Note: Adapted from a post on July 6, 2007. This year with Independence Day on a Wednesday, wife Kathy away in Chicago, son-in-law Ken and Grandson #1 Nicholas getting ready to put on a fireworks show, and other family members scattered, we are delaying our get together until this Sunday. But otherwise it will be the same.
At the Murfin estate, down by the funeral home out on Rt. 176 in Crystal Lake, Illinois, the little house on the corner—wave when you go by—we celebrate the Independence Day, in pretty typical manor.
We set up some tables in the front yard—we don’t have a back yard, patio or deck—and fired up the grill. Grandpa—that’s me—turns perfectly good ground beef patties into my festive traditional hockey pucks. The brats (for non-Midwesterners, a fat, gently spiced sausage in every way superior to the lowly wiener and beloved by both Cheese Heads and Flatlanders) usually turn out better. Of course I boil some sweet corn and specially heat up a big-ol’ can of pork and beans.
Daughter # 2, Heather, son-in-law Ken and Granddaughter Caiti and come over from across town and Daughter #1 Carolynee and Grandson #3 Randy drive down from Wisconsin. This year Grandson #1 and his gal Val will hopefully bop over from their new digs in Loves Park.
Maureen, Daughter #3, is in residence and doesn’t have so far to travel. Threatening clouds had hung low all morning, but the sun came out just as the meat started to sizzle. It warmed up, but it was nothing like the steam baths of past Independence Days. In fact under the shade of the old box elder and maple trees and when the breeze was up, it was downright comfortable.
We eat, .We watch the traffic go by on 176—some times someone will wave or honk and we will try to figure out if it was someone we know or just a friendly toot.
We generally also celebrate the mistress of the estate's birthday, which falls conveniently on July 5. It's a two-fer kind of celebration.
And that is just about it. That’s the way the Murfins have celebrated the Fourth—and Memorial Day and Labor Day—for more than twenty years. There used to be more kids—cousins and friends—mostly grown now or are living far away—and a kiddy pool used to be set up for heat relief. Various friends and more distant family might stop by some years. We have kind of got down to a core group, but you get the idea.
Chances are, you do something pretty similar yourself.
Now all of this excitement unfolds in front of a house with an American Flag on it. Most years I put the flag out for Memorial Day and it stays up until Veterans Day—or if it hasn’t gone to shreds and the weather isn’t too miserable—until Thanksgiving.
Some of my old Chicago friends—the few who have ventured way out here to the edge to the known universe—are shocked that an old rebel like me, a Wobbly and a Draft resister, a street corner soap-boxer and habitual protestor, would drape his home in the symbol of oppression.
Howard Zinn summed up their point of view in a widely circulated essay:
On this July 4, we would do well to renounce nationalism and all its symbols: its flags, its pledges of allegiance, its anthems, its insistence in song that God must single out America to be blessed.
Is not nationalism—that devotion to a flag, an anthem, a boundary so fierce it engenders mass murder—one of the great evils of our time, along with racism, along with religious hatred?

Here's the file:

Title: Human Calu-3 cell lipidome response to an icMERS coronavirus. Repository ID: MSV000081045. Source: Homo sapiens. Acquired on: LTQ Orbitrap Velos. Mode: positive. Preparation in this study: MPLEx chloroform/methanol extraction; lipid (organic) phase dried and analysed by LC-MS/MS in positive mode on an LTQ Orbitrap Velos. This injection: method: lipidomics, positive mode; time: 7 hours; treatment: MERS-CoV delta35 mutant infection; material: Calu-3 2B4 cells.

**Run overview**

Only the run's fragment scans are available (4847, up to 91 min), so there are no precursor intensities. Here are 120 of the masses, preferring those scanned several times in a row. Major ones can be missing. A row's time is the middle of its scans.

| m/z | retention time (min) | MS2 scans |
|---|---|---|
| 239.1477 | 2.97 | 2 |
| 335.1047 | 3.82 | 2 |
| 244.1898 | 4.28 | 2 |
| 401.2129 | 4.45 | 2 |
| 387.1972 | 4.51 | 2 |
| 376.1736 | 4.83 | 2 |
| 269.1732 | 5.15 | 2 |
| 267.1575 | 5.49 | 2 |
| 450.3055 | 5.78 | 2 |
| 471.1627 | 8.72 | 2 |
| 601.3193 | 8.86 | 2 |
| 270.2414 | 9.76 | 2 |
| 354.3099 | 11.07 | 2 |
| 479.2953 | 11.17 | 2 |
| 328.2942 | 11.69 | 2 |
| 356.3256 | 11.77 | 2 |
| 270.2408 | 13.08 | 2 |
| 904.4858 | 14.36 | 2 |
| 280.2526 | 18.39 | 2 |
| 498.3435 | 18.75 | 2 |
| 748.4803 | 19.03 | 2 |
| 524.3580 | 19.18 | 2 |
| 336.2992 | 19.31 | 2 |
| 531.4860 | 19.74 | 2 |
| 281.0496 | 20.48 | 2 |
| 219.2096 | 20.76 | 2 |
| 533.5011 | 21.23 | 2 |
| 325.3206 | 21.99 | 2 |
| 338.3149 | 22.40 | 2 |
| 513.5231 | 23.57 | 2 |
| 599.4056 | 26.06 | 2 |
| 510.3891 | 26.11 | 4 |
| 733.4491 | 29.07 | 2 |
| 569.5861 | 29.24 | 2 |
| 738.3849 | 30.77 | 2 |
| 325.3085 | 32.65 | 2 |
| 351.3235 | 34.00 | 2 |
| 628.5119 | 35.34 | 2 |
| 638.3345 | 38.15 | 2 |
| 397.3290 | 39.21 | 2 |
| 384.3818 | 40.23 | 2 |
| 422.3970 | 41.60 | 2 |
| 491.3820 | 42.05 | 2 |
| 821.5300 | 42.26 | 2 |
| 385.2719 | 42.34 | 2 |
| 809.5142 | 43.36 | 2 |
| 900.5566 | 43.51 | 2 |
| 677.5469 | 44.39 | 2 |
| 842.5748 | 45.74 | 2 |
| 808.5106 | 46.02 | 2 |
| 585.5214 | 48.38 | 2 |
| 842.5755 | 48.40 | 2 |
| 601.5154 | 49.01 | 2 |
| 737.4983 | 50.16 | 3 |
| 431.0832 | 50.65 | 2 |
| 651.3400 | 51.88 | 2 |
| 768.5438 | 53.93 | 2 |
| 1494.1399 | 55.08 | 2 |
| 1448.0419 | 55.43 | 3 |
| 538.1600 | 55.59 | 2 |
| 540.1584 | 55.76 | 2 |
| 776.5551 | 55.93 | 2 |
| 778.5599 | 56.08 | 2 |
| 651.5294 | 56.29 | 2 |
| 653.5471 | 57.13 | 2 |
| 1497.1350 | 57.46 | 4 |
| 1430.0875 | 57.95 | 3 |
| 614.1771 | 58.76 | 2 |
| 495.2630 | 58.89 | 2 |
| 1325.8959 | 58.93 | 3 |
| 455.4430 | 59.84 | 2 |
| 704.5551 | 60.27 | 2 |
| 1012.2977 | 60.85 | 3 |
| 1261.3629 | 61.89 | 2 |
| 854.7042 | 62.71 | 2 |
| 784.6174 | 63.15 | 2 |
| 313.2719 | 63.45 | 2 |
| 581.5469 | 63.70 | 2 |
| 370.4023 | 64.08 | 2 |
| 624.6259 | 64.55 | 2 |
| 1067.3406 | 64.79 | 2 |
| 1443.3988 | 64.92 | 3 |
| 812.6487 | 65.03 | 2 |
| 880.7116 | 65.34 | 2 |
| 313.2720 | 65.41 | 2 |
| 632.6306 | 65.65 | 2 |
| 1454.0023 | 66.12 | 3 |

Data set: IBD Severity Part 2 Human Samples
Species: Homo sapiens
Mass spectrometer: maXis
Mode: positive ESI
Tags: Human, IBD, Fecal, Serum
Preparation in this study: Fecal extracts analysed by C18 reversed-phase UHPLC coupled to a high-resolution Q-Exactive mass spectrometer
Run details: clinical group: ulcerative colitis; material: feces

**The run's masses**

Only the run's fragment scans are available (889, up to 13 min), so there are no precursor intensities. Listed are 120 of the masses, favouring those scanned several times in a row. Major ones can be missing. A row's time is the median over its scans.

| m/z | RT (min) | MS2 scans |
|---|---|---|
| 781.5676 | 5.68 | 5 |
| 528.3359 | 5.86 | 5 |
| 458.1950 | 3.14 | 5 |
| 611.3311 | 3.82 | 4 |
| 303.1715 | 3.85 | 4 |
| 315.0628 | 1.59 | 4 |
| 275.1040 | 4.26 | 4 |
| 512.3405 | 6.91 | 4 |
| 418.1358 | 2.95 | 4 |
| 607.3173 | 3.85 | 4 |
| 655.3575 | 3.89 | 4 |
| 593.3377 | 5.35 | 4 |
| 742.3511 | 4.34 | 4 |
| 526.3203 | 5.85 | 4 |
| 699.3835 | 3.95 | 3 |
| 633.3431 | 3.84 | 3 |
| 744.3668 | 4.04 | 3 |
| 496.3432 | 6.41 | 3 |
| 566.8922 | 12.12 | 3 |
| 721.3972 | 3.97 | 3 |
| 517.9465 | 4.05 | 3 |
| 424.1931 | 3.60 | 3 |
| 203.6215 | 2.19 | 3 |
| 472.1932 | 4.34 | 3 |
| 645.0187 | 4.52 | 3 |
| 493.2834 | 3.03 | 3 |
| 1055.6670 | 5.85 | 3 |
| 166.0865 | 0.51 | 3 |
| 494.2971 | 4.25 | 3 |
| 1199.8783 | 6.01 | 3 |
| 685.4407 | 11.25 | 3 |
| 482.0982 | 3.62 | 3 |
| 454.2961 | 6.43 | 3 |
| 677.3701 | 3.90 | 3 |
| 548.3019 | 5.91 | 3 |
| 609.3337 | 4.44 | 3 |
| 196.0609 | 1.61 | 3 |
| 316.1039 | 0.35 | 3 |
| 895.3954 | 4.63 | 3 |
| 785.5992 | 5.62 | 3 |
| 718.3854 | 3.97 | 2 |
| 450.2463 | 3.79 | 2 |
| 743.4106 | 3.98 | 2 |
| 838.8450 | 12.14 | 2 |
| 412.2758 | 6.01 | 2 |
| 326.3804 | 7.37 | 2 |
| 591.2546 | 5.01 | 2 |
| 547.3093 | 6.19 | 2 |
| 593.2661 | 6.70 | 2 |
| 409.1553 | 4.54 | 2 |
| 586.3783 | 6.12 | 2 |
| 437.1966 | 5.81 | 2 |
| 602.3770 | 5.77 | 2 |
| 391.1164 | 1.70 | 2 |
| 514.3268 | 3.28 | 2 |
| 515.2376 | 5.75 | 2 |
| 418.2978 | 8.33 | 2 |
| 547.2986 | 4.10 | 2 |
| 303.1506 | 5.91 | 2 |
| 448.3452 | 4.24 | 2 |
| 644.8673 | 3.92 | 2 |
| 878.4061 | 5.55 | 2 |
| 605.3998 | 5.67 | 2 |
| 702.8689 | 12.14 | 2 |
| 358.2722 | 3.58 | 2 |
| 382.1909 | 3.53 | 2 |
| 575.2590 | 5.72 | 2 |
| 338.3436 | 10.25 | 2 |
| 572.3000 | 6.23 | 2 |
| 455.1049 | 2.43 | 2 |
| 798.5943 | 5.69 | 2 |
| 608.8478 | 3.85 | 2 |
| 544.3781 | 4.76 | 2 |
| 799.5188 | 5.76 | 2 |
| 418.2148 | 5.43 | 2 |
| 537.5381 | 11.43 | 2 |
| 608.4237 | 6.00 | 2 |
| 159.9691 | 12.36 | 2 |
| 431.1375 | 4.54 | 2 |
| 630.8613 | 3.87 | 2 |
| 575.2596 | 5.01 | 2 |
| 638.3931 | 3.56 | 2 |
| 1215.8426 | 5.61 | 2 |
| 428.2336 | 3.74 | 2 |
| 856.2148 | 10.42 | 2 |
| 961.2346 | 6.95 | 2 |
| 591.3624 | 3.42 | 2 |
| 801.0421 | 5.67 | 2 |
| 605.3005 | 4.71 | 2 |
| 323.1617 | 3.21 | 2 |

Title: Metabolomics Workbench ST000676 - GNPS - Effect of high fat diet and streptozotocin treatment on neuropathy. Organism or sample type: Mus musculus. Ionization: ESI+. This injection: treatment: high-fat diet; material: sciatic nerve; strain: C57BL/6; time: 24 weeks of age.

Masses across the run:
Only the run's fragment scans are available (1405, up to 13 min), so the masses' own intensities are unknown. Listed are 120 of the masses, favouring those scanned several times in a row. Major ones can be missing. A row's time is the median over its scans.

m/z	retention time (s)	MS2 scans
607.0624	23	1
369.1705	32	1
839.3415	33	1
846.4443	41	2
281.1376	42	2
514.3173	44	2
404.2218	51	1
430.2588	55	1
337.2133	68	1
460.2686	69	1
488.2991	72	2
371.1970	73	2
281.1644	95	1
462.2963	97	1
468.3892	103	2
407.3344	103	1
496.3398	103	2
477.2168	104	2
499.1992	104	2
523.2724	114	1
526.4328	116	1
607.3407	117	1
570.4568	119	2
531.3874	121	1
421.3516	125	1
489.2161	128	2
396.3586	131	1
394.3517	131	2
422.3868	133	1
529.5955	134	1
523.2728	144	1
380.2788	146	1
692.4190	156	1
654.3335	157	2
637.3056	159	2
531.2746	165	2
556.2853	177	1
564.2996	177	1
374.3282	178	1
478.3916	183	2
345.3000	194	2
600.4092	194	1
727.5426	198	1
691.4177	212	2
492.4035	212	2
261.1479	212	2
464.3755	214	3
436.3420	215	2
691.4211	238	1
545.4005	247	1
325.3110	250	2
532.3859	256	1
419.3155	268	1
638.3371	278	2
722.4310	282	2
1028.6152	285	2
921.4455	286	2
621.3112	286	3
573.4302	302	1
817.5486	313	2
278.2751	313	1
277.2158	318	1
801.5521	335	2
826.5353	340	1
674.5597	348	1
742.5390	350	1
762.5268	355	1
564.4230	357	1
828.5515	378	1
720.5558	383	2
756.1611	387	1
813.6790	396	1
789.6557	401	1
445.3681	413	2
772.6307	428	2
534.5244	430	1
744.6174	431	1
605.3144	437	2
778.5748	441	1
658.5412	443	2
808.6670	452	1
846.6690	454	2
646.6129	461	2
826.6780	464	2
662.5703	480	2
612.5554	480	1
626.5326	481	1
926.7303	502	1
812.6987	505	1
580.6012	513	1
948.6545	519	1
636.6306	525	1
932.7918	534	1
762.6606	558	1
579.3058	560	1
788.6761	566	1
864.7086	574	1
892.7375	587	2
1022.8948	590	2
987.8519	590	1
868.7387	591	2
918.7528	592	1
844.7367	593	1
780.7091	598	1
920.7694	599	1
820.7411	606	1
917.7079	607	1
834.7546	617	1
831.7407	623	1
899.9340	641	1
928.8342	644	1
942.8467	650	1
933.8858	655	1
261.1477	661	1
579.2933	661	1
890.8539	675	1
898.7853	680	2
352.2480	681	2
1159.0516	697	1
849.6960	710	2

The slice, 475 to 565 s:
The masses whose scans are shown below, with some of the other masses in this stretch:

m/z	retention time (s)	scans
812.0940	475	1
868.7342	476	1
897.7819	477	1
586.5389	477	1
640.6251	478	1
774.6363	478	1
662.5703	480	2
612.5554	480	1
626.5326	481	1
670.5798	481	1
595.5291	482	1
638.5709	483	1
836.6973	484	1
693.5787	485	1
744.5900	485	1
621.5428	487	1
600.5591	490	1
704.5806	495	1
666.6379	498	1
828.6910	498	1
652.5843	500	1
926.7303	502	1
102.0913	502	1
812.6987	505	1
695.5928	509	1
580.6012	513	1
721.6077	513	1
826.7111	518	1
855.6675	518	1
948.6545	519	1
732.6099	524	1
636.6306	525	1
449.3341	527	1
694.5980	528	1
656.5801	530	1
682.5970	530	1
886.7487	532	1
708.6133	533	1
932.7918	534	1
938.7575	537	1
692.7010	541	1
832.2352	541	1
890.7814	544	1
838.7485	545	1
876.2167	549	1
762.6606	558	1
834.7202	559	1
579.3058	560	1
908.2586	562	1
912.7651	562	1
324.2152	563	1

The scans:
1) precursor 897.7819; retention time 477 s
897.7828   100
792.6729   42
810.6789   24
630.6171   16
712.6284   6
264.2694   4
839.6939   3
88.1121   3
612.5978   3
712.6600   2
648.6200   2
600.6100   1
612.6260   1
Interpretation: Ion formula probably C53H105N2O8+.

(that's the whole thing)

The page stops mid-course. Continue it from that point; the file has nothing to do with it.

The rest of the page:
These ways of thinking—cultivated, nurtured, indoctrinated from childhood on—have been useful to those in power, and deadly for those out of power.
It is an argument he, and many others, have been making for a long time. I understand it. I really do. I hold no truck with simple nationalism. I know my history as well as Professor Zinn. It is a short jump from jingoism to jackboots. And I can sing the dark litany of massacre and oppression that has accompanied the twisted notions of American Exceptionalism through the years, as well as any human.
But oppression and blood lust are not just American phenomena. We have just given it our own peculiar twist. They are part and parcel of the human condition and exist everywhere. To paraphrase a hymn beloved by peace folk:
My country’s streams run redder than the cardinal,
And soldiers boots tread every hill and vale,
But other lands have bloody streams and carnage.
And soldier’s boots trod everywhere the frail.
(adapted from This is My Song by Lloyd Stone)
This is not an excuse. All peoples must come to grips with the particular burdens of their history. Humanity demands that we all atone for our sins and—much more importantly—strive to prevent their re-occurrence.
But the reason I fly the flag, the reason I could read the Declaration of Independence aloud one year protesting the McHenry County Peace Group being excluded from the local Independence Day parade with absolutely no intent of irony or condescension, is because there are elements of our common heritage worthy of celebration. The words of the Declaration, whatever the personal failings of its slave-holding author, still challenge us to be better.
And those words stand not alone. They stand in a great tradition of utterances and documents, official and insurrectionary, which mark what Abraham Lincoln once called, “the better angles of our nature.” Tom Paine, James Madison, Ralph Waldo Emerson, Henry David Thoreau, Theodore Parker, Fredrick Douglas, Julia Ward Howe, Susan B. Anthony, Emma Lazarus, Eugene V. Debs, Franklin Roosevelt, Martin Luther King, Cesar Chavez, and hundreds more stand in this tradition.
It is this peculiarly American call for equality and justice, these impossibly lofty goals that lure us onward despite the disappointment and the contradictions, that I honor when I put out the flag.
Oh, and one more thing. I REFUSE TO LET THE BASTARDS HAVE IT!